· $100,000-$190,000: Corporation Counsel, Director of Economic and Housing Development, Director of Engineering, Health Director (non-doctorate), Director of Recreation, Cultural Affairs and Social Services, Public Works Director, Director of Water and Sewer Utilities and Finance Director/Treasurer/Chief Financial Officer.
· $100,000-$225,000: Health Director (with doctorate).
· $100,000-$160,000: Tax Assessor
· $175,000: City Clerk.
· $150,000: Presiding Municipal Judge.
· $100,000-$150,000: Assistant BA.
· $140,000: Deputy City Clerk.
· $90,000-$140,000: Aide to Mayor (40 Hours), Mayor's Aide I (40 Hours).
· $130,000: Full-Time Municipal Judge.
· $85,000-$125,000: Deputy Mayor.
· $50,000-$85,000: Municipal Council Aides.
· $65,000: Part-Time Judge.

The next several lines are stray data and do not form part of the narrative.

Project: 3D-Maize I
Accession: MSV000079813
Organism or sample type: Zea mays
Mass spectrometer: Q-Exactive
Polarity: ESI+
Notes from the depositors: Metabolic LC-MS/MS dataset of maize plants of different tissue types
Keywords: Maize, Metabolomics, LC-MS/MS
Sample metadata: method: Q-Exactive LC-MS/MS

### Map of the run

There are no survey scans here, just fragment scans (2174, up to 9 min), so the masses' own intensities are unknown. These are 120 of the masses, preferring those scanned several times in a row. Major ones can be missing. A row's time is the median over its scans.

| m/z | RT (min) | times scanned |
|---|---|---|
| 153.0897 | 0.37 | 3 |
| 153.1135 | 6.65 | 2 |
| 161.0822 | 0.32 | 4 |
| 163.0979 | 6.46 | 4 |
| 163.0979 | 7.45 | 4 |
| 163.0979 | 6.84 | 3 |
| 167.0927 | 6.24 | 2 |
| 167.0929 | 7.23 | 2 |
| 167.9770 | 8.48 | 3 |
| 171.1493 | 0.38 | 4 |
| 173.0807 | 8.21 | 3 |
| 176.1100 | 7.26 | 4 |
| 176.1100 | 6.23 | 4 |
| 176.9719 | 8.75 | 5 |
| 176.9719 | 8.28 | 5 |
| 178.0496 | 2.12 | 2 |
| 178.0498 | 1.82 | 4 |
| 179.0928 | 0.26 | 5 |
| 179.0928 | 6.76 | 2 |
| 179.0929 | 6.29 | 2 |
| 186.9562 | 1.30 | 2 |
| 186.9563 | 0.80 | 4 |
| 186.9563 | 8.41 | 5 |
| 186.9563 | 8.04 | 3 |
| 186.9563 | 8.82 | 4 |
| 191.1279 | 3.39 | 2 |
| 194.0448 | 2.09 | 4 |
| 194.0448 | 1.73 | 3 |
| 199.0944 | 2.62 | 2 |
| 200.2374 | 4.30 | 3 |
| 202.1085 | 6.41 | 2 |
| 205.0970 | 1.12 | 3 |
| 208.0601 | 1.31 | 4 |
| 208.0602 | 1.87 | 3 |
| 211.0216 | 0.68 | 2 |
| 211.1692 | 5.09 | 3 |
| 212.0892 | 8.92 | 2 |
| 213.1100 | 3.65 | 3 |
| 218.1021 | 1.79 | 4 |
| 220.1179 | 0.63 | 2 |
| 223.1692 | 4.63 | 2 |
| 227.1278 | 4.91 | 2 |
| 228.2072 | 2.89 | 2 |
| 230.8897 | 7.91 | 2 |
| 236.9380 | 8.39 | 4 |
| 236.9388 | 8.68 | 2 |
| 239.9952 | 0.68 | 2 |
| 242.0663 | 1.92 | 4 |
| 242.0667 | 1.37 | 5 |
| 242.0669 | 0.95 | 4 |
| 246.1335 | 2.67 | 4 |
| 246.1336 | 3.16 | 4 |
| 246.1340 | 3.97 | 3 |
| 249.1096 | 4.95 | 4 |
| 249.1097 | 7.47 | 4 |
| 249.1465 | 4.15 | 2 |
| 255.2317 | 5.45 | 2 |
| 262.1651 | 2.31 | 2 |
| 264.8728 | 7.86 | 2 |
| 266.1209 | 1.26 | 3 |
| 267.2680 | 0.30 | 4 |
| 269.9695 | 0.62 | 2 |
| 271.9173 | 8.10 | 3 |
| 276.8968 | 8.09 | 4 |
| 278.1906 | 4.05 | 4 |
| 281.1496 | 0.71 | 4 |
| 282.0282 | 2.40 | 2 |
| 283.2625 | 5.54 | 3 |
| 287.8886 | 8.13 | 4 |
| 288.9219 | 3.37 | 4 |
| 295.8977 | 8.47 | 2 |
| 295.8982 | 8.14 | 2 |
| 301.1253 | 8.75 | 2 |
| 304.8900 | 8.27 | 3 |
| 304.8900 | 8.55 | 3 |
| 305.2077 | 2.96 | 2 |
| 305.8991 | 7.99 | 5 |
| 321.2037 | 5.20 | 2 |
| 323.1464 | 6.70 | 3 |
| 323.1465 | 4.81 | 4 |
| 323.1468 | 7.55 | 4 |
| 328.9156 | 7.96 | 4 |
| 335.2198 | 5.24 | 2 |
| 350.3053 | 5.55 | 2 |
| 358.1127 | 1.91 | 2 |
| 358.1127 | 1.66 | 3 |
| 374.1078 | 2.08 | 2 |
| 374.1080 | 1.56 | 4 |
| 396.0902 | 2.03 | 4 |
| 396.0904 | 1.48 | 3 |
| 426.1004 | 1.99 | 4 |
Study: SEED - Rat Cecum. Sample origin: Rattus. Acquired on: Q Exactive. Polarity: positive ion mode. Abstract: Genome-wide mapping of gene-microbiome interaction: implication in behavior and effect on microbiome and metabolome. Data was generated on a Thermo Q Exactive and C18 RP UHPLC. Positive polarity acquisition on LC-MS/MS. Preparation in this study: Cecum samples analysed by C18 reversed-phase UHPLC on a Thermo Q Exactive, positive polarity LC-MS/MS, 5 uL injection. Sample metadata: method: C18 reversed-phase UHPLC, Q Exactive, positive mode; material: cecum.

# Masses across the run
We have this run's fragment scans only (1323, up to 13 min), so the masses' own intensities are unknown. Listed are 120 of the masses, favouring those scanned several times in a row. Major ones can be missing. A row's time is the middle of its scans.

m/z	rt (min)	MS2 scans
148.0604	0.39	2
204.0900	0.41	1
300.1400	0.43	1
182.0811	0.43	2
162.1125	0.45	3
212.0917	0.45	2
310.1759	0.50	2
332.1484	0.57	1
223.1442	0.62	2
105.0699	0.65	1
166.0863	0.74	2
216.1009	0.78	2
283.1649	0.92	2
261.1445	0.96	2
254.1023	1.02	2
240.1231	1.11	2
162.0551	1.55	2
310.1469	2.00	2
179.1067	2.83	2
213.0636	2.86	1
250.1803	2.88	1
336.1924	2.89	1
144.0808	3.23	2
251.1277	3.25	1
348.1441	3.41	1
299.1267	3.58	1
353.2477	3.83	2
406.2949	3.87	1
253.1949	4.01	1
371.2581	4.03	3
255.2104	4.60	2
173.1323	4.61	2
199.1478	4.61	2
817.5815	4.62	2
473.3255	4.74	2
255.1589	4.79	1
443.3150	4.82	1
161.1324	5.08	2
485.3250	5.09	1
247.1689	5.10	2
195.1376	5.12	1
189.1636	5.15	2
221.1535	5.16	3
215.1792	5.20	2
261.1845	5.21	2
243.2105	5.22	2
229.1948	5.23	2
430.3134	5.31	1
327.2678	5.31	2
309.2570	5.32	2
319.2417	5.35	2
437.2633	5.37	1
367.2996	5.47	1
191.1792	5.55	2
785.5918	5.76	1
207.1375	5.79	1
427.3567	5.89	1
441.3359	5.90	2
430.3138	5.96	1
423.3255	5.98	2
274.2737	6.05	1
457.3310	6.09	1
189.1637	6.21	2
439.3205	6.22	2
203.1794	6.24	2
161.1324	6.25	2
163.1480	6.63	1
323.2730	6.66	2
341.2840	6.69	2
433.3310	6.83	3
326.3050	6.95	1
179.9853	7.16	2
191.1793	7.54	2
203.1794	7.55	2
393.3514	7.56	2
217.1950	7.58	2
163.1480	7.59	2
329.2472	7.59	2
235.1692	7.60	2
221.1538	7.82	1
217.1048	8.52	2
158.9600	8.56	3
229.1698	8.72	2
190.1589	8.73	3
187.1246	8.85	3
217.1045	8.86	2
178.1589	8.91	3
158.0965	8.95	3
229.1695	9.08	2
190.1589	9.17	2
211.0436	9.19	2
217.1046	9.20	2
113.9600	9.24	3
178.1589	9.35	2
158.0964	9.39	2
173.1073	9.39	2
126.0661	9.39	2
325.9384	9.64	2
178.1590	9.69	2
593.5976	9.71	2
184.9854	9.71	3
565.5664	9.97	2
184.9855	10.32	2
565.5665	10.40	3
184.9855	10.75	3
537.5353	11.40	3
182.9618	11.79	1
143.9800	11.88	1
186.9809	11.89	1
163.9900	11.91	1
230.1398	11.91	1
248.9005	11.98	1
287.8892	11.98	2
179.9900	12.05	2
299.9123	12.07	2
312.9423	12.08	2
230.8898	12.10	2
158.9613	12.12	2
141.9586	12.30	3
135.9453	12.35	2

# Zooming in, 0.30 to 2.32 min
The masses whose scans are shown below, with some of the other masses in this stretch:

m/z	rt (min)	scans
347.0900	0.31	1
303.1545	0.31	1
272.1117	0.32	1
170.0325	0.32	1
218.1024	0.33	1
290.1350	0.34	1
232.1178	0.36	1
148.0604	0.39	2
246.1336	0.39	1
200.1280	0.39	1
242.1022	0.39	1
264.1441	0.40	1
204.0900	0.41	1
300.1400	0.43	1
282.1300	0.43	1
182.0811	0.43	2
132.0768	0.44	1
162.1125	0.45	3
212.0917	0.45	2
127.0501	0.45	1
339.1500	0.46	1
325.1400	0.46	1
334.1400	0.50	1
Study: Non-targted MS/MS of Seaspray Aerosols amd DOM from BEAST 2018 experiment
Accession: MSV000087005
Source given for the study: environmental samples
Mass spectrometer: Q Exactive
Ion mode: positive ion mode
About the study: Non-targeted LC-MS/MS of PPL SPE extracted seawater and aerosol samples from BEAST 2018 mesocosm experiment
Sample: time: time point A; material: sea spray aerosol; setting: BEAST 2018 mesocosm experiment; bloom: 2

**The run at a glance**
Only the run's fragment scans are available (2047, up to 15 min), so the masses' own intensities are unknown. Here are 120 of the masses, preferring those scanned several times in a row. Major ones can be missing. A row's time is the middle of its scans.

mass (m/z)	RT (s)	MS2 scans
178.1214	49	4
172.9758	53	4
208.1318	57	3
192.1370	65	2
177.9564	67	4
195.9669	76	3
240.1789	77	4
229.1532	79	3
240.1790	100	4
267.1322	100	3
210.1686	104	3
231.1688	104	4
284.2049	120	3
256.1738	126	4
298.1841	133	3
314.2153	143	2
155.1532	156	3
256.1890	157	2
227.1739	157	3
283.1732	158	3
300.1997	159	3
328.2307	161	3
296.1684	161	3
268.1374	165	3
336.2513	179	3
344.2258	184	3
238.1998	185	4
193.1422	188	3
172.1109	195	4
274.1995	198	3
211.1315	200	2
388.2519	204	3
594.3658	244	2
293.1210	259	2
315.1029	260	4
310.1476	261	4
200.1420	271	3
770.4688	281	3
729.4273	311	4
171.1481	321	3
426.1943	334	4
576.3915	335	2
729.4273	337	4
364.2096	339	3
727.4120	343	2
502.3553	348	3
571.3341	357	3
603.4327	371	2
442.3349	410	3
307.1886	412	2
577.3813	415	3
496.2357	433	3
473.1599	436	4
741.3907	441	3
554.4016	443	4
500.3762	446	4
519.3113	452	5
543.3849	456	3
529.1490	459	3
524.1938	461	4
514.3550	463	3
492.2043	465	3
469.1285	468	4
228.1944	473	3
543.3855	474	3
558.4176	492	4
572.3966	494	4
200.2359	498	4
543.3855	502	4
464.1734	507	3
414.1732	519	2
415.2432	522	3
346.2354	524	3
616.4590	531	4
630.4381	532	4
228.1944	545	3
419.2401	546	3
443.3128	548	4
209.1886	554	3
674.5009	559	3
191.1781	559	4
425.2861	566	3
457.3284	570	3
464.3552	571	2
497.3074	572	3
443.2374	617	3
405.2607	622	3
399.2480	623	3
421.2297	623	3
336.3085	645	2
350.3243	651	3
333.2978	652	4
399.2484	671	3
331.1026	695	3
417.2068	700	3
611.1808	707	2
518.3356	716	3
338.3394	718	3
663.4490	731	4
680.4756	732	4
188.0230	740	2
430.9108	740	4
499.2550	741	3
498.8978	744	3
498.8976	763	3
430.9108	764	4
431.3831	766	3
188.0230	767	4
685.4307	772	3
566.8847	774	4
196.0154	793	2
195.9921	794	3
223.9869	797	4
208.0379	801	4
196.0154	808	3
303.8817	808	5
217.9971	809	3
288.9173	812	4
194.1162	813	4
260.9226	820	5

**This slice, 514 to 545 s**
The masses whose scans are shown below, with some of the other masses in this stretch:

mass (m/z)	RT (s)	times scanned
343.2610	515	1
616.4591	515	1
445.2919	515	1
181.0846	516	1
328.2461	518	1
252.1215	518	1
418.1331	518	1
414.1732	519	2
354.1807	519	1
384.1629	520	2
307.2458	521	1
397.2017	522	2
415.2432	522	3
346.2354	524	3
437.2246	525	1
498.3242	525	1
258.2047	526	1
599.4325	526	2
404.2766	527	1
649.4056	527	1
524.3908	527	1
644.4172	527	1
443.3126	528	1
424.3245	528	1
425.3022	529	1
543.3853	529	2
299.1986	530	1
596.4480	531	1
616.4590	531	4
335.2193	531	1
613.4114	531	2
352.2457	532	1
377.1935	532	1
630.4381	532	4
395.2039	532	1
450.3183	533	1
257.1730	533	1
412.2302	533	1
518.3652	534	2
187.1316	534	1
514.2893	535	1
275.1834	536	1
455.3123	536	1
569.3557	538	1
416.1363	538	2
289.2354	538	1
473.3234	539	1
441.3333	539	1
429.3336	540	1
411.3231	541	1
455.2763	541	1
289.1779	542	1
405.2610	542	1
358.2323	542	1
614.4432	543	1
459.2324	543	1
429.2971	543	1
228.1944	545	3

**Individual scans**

· $65,000-$115,000: Mayor's Aide II, III.
· $65,000-$90,000: Mayor's Office Executive Secretary (40 Hours).
· $65,000-$80,000: Mayor's Office Personal Secretary (40 Hours).
One bracket, for Chief of Police, was mutually struck off the resolution by the council and Business Administrator Eric Pennington Wednesday morning. That position was abolished when the police and fire divisions and Office of Emergency Management were merged into the public safety department in 2015.
The boosted brackets and the pending approval of salary increases would take effect retroactively to July 1 - when Baraka's second administration and current council members were sworn in.
"The administration believes that increasing the brackets would be commensurate with the work they have been doing," said Pennington.
The increases, pending Feb. 26 or later approval, would give Baraka a $50,000 boost. The current $130,000 salary earner has no other job.
The mayor of New Jersey's largest city would be among - but not on top - of the state's highest paid mayors. There are several who top out above $190,000 when their other jobs and pensions are factored in.
Public Safety Director Anthony Ambrose, potentially in line for up to $260,000, is also being paid by Essex County. The Essex County Prosecutor's Office, in a shared services agreement, with Newark, has lent its Head of Detectives - Ambrose - to Newark.